Sunday, December 28, 2014

Daddy Duty



December was a big one for my husband. The big being he turned 40 just a few days before what was made an even bigger deal - our son's first Christmas. I felt terrible that he didn't get to 40 in our usual "turn it up" fashion. Had it not been the year of the baby, we probably would have had a big turn-down throw-down with live music, revelry and a full day of hang-over hanging out meticulously planned. But things have changed - for the better, of course - and "this is 40" turned out to be a co-soiree at a local Indian restaurant with our dear friends and a ridiculously over-priced vat of hummus. My husband was a good sport about it all. He didn't have high expectations. He never really does. "I'm a middle child with a birthday that falls too close to Christmas. It's not a big deal," he said (if that doesn't break your heart!). He also celebrated his birthday with a surprise visit from the health inspector to the candy factory. Those are always fun when you're in food manufacturing. 

I've been home with the baby boy for over a week now and have a week to go. I'm beyond grateful for the time I have with him and try to soak up each bit like a piece of crusty bread in olive oil. But there are moments I get a little loco. There, I said it. I may not be completely cut-out for 24/7 of the baby channel. And lately, it's been full-on 24. His sleeping patterns have been out of whack since he started teething a month ago and we've may or may not have created some bad bed habits . . . Needless to say, they are starting to bite me in the butt (more like the boob, but the pun is well intended). 

Sometimes, I get a little jealous of the maternal versus the man-ternal. Take nipples, for example. A man can do pretty much whatever he wants to with his nipples. He can jog shirtless. He swims shirtless. The beach is full of topless men. And society doesn't give a damn, even though his nipples have absolutely nothing functional to do! But a woman . . . We can't even have a nip slip without shutting down a Super Bowl. And what's even more baffling is that our fully functioning nipples are still considered offensive by some, even when feeding a child and sustaining life before our eyes.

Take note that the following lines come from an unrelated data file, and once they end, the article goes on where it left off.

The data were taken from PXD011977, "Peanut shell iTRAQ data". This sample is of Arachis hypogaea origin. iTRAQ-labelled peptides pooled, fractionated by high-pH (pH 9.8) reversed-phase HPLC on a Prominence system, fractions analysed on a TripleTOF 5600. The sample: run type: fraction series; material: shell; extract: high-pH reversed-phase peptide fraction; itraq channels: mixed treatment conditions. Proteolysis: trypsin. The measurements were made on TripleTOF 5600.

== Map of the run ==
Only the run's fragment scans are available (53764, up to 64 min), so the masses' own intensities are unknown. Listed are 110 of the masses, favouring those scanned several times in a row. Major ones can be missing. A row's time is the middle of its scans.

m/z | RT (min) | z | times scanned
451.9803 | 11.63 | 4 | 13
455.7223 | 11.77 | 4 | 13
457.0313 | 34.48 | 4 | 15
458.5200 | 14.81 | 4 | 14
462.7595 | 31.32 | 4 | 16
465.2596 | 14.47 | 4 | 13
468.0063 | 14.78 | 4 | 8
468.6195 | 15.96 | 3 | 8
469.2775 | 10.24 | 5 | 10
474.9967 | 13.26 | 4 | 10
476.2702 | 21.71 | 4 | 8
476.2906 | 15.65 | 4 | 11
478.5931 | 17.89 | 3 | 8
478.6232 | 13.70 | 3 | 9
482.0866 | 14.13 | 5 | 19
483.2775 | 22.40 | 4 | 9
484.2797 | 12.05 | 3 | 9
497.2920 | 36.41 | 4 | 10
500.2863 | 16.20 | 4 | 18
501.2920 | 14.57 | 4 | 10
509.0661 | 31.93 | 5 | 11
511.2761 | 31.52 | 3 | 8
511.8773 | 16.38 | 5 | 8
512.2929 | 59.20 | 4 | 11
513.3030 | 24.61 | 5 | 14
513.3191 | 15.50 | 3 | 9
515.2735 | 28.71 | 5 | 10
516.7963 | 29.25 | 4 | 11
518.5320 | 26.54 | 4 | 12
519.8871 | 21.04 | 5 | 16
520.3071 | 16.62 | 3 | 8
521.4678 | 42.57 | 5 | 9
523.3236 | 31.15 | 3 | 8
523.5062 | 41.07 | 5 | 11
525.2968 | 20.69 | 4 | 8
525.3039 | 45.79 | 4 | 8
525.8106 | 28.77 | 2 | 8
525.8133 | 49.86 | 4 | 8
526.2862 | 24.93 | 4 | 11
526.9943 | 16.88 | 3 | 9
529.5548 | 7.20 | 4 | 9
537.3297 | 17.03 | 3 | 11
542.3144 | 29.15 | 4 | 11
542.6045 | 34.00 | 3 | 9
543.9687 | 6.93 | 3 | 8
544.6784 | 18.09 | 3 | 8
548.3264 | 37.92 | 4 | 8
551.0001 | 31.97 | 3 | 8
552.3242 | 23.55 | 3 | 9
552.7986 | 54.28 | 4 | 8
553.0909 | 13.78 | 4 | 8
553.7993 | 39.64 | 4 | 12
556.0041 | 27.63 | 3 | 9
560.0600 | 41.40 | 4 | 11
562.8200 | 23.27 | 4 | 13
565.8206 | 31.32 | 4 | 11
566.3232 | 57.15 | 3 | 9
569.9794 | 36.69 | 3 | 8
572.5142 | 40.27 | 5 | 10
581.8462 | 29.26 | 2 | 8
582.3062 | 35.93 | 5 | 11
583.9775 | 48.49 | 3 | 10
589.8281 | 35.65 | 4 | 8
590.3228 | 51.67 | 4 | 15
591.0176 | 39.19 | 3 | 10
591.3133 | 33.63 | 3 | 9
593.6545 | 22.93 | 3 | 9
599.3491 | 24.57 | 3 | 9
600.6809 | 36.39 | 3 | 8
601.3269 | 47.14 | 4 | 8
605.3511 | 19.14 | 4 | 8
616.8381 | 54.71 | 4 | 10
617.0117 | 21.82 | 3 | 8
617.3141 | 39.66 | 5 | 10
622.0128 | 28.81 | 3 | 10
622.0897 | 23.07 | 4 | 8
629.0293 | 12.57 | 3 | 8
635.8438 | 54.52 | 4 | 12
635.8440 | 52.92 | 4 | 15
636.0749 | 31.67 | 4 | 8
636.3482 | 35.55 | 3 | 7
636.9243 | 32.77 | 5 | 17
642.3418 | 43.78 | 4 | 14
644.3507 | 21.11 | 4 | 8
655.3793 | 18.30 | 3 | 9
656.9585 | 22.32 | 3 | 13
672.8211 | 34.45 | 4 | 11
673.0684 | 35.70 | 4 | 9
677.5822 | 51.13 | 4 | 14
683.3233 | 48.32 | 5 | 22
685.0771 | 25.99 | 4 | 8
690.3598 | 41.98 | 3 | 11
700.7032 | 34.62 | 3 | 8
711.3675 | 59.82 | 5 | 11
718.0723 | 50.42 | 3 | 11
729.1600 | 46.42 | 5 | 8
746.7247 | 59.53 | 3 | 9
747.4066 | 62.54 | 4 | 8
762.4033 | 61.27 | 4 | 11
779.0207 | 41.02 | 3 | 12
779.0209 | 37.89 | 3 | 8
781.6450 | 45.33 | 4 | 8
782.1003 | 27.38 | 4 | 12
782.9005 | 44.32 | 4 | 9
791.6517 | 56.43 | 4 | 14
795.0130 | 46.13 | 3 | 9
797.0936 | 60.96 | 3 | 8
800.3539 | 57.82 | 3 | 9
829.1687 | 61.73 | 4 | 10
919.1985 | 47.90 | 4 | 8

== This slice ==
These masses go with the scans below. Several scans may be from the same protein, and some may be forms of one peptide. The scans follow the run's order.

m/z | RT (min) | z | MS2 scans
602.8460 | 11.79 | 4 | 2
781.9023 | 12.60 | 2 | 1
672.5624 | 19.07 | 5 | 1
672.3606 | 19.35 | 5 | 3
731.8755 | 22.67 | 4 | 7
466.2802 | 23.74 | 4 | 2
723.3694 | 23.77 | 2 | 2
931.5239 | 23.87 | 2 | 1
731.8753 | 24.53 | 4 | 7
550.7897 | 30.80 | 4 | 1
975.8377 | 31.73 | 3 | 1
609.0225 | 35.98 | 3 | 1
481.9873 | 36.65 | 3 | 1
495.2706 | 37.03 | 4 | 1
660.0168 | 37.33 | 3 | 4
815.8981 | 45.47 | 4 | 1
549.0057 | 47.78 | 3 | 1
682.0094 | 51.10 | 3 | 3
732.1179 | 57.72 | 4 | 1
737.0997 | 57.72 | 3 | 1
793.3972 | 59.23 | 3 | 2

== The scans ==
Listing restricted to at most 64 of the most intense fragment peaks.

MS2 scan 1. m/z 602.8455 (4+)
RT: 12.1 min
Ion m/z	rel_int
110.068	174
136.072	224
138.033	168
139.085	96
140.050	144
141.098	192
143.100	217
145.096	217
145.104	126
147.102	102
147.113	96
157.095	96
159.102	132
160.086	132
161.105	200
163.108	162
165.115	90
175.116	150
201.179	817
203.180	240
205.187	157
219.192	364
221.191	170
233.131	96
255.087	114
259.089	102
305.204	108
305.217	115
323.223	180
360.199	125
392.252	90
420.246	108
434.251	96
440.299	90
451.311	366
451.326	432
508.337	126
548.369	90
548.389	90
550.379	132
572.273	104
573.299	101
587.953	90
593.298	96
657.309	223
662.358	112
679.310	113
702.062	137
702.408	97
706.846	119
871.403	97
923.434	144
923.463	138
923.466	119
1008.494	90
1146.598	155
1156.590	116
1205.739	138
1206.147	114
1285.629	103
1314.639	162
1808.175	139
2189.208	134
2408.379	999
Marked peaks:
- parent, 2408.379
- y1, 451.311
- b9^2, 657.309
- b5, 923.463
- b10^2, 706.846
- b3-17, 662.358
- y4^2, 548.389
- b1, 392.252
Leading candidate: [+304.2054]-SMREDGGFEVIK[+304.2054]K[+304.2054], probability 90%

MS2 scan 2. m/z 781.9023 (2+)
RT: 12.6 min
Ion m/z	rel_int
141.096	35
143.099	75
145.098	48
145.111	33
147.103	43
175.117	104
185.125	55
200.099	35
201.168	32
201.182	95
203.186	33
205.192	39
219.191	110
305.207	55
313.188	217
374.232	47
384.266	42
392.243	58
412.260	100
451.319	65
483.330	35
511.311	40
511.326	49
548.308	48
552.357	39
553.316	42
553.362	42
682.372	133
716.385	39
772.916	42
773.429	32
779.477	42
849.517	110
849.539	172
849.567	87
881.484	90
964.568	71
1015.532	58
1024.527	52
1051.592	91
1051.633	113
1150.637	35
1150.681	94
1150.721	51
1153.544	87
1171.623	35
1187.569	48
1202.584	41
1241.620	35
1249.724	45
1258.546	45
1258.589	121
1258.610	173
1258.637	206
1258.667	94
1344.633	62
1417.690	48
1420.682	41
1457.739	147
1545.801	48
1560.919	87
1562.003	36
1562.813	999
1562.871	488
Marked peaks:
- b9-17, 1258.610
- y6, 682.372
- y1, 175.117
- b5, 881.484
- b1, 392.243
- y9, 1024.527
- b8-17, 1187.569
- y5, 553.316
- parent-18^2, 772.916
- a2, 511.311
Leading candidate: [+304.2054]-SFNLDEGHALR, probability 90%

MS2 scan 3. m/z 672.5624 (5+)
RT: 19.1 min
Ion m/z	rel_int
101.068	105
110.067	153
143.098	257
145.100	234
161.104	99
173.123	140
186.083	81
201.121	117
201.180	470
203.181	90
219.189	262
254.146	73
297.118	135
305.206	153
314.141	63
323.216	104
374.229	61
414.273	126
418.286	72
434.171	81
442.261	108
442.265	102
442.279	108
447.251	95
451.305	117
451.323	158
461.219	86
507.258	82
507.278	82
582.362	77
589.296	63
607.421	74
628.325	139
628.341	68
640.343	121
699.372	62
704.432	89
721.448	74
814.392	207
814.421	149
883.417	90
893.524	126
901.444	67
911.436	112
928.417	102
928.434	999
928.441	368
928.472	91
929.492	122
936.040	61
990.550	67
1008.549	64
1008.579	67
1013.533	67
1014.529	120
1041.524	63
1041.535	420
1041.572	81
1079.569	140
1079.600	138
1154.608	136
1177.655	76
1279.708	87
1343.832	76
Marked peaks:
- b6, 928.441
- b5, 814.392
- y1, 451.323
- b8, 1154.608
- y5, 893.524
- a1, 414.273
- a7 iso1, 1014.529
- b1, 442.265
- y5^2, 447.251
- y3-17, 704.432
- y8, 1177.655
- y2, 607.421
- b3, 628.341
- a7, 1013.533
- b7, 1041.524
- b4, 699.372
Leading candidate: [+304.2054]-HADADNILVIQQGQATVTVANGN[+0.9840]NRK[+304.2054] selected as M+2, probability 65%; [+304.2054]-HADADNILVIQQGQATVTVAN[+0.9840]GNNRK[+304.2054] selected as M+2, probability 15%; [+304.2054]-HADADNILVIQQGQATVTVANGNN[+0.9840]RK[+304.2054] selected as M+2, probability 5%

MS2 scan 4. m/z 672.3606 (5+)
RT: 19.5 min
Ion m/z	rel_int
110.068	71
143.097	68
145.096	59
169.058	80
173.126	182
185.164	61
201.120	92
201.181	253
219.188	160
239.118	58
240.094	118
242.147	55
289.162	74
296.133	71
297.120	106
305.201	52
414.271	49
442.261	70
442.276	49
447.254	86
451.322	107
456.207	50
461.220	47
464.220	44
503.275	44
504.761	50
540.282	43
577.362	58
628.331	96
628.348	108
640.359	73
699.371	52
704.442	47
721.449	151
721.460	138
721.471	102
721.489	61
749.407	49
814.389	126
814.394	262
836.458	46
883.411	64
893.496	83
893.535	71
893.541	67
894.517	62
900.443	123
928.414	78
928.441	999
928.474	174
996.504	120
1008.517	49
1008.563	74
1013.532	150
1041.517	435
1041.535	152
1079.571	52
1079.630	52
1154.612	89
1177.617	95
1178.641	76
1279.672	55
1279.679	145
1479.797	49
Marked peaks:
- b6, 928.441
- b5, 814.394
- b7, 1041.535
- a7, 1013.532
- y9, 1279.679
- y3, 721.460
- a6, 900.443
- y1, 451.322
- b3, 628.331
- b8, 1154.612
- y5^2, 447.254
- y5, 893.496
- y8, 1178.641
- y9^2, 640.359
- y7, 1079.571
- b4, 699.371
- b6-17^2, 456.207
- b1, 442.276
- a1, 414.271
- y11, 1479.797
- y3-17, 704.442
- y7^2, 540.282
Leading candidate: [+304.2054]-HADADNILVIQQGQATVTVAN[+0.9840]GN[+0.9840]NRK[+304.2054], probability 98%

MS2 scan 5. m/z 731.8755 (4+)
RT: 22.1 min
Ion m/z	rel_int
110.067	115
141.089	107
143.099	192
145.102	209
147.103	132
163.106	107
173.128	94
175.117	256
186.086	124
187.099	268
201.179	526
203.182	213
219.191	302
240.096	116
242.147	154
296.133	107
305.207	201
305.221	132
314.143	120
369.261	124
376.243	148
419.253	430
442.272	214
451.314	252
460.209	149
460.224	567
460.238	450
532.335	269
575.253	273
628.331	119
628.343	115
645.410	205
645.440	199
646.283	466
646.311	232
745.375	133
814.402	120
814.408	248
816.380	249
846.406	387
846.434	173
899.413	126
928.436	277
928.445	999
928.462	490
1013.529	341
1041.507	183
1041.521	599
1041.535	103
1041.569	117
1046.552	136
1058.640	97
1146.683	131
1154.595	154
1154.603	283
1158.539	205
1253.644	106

And speaking of sustaining life, women are the world's incubators, wrecking our bodies with nine months of captivity before however-many hours of hard labor it takes to bring that life onto Planet Earth. Meanwhile and often-meaning well, men can coach and squeeze hands and wipe brows and tell us we're doing a good job while walking out of the hospital physically unscathed and just as much of a parent as the one who did ALL the work. 

Can you tell I'm just a little bitter when it comes to male anatomy?

My husband and I agreed early on to never say he's "baby-sitting." Parents don't baby-sit. Sure, we watch our children while the other is free to turn their attention on something else. But moms don't baby-sit. And dads shouldn't either. He also doesn't do me any favors when he changes our son's diaper, feed him a bottle, comfort him when he cries or spends time playing with him. That's just what you do when you have a child. It's one thing to be a father. But dads are equal partners. 

Do I sound like a harsh house wife? The thing is, I am not a house wife. Just like my husband, my child isn't my job. We both have jobs. We both are making a living to provide for our family. And at the end of the day, we are all one family. Despite a few physical attributes that prevent us from completely sharing ALL of the baby duties, he does a darn good job at making up from where anatomy left off.

In fact, he practically pushed me into the car and off to the coffee shop so I could get some personal "office" time. I was practically weepy with a mix of separation anxiety and gratitude. And here I am, spending that me time thinking about us - we - as a family.

Jamie received this cross-stitch for Christmas this year. His mother made it for his grandfather, who has long been gone but still remains a huge influence on his grandson even today. This sentimental gift meant more to Jamie than any of his other presents. He said he used to stare at it all of the time when it was at his grandfather's house. Now he gets to look at it daily at our own home, with his own son who will notice it as well. 

As this year comes to a close, I mark down on my list of gratitudes that I didn't just deliver a baby to Jamie for him to become a father. Our son came into this world so Jamie could be a daddy. Even though my husband is a middle child with a birthday that falls in the middle of Christmas, he's still something special of a daddy.
   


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